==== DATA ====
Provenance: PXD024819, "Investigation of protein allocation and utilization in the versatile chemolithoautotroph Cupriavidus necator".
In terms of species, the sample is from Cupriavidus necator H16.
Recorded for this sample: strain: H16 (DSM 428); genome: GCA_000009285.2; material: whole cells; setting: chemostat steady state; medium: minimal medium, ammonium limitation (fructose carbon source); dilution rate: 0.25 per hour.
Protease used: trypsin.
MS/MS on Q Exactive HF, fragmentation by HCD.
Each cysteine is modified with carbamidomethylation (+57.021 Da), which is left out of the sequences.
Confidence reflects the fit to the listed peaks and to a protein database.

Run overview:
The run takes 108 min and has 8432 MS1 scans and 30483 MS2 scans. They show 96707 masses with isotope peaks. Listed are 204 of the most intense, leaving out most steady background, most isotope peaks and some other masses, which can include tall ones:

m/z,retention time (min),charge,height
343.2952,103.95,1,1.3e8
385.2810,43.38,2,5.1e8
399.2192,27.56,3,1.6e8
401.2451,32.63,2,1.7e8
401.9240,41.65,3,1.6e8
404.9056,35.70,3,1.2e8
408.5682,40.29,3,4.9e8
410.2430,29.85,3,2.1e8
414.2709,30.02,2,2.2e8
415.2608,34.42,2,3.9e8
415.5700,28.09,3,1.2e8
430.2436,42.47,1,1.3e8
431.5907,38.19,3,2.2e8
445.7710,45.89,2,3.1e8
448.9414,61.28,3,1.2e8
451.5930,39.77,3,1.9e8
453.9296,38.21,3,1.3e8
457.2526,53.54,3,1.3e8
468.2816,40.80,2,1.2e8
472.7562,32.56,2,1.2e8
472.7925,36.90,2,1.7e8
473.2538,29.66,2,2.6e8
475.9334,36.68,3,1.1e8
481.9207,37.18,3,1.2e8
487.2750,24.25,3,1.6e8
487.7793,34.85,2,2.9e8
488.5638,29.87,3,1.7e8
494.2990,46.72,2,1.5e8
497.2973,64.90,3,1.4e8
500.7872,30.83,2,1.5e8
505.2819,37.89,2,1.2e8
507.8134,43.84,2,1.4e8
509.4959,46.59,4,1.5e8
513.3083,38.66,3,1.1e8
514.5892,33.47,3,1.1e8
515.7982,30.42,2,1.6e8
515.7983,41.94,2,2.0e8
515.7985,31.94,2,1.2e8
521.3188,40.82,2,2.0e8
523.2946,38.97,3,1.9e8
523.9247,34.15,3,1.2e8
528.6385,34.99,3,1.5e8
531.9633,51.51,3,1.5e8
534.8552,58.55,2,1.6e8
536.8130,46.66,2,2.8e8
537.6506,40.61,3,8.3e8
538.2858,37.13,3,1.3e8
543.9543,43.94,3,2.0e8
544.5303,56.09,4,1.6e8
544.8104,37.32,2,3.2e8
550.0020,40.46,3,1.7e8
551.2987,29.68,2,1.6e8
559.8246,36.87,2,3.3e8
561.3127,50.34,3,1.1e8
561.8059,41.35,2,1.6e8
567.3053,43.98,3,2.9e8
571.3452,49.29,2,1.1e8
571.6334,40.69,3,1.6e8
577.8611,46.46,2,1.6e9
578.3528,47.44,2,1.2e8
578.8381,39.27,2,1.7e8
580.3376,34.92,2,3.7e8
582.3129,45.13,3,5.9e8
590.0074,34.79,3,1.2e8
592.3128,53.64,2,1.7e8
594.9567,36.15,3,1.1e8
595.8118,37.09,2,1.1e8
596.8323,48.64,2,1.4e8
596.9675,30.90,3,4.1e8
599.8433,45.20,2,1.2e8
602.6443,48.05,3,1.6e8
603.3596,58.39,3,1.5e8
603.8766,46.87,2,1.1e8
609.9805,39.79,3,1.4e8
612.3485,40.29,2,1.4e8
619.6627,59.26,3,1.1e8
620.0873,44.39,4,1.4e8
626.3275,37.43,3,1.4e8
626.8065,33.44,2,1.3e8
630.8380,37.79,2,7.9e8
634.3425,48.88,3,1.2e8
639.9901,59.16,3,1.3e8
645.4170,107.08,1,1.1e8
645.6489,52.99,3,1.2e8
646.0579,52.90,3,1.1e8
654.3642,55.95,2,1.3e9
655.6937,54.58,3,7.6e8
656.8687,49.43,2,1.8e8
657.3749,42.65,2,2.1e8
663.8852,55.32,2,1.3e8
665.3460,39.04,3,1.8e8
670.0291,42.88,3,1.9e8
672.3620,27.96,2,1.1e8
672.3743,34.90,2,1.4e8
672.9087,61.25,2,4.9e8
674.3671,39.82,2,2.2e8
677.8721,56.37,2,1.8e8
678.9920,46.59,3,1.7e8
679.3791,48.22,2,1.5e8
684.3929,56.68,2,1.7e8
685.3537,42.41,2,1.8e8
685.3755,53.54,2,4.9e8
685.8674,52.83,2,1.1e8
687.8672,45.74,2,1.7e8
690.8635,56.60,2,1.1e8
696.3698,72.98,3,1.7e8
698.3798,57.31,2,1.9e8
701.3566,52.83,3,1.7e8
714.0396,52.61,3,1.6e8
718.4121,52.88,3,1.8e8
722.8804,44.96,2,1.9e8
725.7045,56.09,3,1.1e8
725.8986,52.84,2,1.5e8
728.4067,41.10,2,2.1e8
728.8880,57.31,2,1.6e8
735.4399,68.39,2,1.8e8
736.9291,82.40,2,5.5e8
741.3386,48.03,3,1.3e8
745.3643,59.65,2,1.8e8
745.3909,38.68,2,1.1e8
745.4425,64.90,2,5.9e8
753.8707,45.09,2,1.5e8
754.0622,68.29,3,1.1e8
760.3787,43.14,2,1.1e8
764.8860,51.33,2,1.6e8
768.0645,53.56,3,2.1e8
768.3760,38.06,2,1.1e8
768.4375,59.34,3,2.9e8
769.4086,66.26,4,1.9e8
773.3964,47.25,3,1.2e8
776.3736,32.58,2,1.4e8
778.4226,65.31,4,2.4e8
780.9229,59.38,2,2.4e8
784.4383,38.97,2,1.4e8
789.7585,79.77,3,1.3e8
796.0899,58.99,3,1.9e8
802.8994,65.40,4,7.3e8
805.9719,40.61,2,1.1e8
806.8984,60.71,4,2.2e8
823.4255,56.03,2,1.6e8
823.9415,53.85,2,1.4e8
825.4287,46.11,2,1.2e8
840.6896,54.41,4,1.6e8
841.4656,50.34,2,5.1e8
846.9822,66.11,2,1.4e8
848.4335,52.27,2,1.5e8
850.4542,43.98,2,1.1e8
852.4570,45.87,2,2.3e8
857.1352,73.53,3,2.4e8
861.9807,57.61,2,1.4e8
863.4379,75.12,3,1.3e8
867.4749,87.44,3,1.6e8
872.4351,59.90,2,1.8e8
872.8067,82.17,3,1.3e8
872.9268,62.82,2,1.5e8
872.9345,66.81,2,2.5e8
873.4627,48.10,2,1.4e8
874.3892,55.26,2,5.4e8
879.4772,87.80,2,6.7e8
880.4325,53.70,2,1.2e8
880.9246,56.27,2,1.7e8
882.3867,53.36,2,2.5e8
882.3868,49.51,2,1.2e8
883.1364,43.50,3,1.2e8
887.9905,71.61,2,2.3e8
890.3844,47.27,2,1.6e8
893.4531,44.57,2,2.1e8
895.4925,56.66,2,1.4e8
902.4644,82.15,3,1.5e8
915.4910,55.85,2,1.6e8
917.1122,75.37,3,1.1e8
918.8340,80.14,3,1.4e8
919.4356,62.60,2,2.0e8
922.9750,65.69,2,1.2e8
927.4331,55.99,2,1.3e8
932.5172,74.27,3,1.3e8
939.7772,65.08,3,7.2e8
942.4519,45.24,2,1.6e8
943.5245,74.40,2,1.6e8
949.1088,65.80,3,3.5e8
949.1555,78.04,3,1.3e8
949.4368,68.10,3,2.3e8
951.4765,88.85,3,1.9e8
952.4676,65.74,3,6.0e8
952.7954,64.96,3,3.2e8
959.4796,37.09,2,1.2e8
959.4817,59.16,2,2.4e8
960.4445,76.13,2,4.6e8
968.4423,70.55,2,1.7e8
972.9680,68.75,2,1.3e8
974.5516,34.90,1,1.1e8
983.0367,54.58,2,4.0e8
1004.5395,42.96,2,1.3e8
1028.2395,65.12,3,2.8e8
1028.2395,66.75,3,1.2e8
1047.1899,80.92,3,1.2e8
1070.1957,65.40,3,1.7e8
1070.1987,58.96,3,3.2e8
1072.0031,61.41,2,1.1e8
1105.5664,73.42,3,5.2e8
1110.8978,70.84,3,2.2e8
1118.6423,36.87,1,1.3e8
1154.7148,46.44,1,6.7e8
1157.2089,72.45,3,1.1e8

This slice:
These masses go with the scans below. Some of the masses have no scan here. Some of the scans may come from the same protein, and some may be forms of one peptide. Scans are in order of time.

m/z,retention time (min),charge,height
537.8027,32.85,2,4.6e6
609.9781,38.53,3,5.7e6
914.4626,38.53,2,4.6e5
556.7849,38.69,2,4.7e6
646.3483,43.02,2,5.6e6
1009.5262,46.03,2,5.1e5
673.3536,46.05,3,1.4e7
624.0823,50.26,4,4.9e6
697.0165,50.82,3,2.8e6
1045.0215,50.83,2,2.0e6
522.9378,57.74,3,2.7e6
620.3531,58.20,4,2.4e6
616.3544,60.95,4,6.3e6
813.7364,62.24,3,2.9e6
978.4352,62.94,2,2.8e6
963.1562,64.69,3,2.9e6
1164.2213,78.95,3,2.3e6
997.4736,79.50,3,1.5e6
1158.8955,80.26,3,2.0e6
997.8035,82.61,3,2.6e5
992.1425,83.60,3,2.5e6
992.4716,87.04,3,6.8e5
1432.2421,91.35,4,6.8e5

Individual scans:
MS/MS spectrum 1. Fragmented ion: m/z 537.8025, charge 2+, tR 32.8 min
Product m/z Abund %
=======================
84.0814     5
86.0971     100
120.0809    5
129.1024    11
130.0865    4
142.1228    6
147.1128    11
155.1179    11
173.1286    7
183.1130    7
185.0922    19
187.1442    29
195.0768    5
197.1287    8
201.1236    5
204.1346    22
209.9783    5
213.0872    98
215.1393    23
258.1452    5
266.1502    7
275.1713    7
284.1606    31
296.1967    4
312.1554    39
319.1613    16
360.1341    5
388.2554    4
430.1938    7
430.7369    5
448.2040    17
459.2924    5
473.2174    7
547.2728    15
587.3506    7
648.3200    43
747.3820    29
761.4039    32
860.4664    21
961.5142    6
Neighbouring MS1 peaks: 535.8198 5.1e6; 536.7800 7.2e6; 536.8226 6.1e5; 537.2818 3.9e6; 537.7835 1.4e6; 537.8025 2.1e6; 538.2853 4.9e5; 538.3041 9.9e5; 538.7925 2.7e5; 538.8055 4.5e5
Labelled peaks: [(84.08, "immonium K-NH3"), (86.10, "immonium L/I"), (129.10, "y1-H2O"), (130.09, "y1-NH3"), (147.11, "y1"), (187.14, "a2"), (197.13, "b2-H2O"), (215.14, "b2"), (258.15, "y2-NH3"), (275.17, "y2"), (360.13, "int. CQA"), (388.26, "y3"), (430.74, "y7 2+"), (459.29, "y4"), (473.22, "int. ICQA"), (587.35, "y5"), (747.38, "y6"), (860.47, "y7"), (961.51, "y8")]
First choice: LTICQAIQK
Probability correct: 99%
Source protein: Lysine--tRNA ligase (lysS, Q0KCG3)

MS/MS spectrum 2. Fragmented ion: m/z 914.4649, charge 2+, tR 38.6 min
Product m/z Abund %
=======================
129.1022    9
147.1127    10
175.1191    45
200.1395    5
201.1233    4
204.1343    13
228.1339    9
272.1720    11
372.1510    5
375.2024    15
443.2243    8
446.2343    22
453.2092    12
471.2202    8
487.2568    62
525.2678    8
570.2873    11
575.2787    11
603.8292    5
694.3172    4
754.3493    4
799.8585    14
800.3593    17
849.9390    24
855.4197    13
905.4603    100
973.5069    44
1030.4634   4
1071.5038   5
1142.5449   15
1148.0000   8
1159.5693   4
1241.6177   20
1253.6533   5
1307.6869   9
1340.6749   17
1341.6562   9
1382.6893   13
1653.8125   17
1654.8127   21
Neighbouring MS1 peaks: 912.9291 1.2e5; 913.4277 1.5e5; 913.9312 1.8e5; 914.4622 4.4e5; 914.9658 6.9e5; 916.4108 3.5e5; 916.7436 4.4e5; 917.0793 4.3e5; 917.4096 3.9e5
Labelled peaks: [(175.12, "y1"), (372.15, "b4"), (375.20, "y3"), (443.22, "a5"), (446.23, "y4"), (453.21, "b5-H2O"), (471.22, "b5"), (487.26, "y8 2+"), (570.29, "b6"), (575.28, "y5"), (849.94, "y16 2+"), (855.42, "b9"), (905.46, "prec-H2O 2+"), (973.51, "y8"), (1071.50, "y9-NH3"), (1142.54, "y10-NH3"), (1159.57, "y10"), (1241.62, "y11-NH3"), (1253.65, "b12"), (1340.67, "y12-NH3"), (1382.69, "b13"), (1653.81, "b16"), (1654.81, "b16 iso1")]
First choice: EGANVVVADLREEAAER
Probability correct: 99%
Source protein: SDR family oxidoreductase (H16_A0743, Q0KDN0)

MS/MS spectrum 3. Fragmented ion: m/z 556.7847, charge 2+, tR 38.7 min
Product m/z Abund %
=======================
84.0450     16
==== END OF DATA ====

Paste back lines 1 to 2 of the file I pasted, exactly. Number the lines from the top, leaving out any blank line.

Provenance: PXD024819, "Investigation of protein allocation and utilization in the versatile chemolithoautotroph Cupriavidus necator".
In terms of species, the sample is from Cupriavidus necator H16.